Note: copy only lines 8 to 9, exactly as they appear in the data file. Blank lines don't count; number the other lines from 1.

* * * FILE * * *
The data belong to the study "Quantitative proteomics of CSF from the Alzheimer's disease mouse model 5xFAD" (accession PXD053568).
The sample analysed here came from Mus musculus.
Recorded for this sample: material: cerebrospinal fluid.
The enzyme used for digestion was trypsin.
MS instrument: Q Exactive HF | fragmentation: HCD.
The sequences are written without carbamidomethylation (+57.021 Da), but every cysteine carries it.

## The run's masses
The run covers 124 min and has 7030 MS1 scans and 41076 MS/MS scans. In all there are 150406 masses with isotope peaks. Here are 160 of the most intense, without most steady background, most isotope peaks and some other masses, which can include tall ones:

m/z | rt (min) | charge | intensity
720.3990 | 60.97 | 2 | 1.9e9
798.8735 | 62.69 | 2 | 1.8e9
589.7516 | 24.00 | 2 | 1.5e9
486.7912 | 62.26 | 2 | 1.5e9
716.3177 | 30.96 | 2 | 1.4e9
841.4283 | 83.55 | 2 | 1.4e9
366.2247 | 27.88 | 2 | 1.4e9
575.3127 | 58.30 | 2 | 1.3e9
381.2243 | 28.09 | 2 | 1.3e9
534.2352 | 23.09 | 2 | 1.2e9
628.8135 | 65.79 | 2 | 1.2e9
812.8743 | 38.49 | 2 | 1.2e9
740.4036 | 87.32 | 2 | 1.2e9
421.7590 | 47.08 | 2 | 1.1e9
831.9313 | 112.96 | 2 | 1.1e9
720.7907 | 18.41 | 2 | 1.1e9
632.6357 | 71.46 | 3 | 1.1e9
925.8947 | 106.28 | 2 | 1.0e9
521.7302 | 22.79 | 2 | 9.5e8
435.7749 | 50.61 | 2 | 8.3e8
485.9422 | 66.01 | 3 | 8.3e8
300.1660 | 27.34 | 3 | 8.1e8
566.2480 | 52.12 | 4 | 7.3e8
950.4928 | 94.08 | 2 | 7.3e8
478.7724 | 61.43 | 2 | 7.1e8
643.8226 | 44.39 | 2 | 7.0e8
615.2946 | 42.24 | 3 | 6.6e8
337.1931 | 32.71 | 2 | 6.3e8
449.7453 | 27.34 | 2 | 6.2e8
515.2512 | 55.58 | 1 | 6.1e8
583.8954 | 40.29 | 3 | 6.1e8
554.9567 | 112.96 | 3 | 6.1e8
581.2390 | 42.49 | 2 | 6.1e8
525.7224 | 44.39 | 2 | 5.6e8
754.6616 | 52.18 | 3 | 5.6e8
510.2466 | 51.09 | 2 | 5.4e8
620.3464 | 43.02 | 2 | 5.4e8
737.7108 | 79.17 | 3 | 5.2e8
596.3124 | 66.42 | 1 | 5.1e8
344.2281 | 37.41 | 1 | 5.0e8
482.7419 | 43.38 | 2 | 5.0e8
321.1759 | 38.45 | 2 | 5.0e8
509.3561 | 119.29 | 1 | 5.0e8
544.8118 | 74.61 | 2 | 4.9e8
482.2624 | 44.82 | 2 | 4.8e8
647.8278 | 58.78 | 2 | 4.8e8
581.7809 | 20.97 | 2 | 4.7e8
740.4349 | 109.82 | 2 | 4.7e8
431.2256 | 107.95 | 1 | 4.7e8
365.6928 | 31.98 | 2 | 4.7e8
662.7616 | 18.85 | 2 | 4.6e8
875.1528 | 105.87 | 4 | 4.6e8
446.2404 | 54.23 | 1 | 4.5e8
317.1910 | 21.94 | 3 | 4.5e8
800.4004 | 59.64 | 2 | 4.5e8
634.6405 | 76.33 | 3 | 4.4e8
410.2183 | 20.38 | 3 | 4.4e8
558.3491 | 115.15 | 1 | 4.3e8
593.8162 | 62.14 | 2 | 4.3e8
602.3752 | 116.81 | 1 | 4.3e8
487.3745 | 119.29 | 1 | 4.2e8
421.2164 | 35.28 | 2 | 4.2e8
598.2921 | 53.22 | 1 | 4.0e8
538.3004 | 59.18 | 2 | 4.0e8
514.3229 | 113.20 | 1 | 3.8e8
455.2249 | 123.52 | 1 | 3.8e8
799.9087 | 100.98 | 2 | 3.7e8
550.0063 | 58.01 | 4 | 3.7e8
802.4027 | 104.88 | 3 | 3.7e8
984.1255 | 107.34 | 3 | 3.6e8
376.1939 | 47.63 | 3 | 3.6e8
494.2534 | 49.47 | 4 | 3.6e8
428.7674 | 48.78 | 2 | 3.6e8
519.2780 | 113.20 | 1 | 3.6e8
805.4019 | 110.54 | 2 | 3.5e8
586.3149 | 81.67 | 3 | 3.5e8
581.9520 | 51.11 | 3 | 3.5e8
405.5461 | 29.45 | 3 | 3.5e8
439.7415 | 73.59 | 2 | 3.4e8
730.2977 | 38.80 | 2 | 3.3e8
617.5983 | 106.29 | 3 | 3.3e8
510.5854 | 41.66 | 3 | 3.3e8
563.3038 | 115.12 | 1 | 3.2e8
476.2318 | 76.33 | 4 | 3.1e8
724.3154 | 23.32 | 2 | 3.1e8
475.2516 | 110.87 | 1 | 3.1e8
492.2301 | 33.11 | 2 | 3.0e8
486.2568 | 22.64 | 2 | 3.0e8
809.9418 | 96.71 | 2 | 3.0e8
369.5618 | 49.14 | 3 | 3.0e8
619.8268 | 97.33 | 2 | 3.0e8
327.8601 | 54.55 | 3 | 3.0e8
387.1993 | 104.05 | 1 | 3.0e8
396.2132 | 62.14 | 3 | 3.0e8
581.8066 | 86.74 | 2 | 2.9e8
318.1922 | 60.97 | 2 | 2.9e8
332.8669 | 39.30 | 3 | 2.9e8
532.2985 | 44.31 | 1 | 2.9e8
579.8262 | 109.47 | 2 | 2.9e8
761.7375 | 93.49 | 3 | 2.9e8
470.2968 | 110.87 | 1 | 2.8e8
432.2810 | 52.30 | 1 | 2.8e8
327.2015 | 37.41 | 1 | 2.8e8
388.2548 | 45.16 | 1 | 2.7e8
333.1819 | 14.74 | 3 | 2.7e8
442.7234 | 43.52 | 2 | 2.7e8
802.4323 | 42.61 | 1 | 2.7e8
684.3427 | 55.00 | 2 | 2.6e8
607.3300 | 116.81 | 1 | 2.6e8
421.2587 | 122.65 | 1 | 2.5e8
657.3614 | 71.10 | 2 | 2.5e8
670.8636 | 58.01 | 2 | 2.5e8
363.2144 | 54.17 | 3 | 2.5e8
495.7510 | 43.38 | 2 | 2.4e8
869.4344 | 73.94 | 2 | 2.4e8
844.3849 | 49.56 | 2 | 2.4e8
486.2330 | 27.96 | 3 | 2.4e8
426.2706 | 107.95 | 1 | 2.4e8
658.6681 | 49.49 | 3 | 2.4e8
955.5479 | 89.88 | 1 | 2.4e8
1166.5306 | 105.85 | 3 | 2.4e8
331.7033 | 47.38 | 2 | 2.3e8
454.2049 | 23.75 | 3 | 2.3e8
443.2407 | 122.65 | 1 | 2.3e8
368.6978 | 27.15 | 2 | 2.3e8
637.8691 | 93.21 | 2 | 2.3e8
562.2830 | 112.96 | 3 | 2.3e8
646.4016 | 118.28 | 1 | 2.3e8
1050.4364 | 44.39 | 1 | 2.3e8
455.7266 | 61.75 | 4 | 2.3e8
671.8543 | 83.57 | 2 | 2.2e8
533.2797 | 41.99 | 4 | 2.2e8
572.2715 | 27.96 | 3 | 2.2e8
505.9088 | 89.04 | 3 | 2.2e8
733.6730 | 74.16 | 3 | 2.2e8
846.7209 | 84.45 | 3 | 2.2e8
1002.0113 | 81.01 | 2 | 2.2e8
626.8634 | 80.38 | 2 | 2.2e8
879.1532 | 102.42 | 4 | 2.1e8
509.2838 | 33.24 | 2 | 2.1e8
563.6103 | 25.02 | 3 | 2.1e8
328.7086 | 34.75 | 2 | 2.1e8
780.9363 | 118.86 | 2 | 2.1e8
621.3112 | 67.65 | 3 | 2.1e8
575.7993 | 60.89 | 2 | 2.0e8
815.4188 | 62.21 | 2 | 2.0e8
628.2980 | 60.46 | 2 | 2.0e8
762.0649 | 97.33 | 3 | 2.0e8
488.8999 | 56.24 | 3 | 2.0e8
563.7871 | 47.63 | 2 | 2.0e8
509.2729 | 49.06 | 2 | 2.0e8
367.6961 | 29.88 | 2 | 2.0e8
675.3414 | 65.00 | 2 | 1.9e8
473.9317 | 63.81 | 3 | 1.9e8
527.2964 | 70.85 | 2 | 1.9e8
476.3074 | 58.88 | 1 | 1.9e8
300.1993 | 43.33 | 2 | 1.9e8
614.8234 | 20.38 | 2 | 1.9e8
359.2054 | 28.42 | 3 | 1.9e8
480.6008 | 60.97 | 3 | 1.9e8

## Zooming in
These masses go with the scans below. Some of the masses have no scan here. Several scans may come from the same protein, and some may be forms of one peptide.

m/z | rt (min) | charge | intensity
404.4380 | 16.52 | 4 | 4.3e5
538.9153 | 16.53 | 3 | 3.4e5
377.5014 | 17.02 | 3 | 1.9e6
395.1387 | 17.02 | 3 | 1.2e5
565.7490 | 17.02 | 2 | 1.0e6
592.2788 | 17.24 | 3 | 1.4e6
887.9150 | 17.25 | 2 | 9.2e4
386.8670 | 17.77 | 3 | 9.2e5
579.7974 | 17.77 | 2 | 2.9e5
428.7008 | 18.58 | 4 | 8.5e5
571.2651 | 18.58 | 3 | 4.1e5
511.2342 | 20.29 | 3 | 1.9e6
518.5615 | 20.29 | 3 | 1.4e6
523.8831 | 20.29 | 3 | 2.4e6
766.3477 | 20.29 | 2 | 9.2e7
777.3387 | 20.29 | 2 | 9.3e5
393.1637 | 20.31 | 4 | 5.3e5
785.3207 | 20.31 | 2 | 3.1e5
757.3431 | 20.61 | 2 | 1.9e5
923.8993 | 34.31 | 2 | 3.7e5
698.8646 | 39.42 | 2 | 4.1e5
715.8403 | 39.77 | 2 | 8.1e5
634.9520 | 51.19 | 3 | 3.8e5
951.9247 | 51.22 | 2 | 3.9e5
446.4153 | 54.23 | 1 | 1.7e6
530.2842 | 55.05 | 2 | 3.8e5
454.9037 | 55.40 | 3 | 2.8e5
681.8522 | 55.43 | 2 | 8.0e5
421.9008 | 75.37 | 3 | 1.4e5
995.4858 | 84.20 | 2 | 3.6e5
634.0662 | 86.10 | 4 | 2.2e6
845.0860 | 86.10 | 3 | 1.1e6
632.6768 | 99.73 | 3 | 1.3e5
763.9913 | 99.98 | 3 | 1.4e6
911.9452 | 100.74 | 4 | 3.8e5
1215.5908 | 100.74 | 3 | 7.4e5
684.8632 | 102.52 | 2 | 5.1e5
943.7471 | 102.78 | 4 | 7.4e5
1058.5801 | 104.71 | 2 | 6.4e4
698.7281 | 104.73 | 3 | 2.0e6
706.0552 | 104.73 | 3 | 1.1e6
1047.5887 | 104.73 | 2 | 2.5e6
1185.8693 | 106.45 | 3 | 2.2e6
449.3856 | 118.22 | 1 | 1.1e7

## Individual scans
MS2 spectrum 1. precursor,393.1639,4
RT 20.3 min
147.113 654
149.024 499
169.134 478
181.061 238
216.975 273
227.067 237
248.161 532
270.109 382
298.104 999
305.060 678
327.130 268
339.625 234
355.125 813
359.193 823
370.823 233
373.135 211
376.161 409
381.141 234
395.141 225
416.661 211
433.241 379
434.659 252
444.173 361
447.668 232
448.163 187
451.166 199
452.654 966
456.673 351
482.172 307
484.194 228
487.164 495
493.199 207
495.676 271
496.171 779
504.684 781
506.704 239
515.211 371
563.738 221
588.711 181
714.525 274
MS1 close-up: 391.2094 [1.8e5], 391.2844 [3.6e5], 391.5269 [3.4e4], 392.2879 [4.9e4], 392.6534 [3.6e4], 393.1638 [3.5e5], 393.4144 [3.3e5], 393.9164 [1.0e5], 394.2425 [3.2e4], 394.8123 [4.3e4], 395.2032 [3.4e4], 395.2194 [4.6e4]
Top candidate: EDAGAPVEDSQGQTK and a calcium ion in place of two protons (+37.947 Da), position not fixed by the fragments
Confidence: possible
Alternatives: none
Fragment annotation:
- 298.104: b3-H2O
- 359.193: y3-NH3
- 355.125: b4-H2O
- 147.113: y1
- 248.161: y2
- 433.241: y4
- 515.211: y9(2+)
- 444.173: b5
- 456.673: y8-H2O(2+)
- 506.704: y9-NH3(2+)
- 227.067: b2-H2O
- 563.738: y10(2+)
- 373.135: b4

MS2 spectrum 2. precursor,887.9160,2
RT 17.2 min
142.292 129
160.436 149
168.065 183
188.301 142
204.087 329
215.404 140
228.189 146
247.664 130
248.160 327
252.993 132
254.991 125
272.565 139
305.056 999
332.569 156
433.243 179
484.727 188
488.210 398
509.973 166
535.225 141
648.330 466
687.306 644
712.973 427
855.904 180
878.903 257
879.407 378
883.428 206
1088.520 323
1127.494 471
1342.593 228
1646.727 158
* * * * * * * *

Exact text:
The run covers 124 min and has 7030 MS1 scans and 41076 MS/MS scans. In all there are 150406 masses with isotope peaks. Here are 160 of the most intense, without most steady background, most isotope peaks and some other masses, which can include tall ones:

m/z | rt (min) | charge | intensity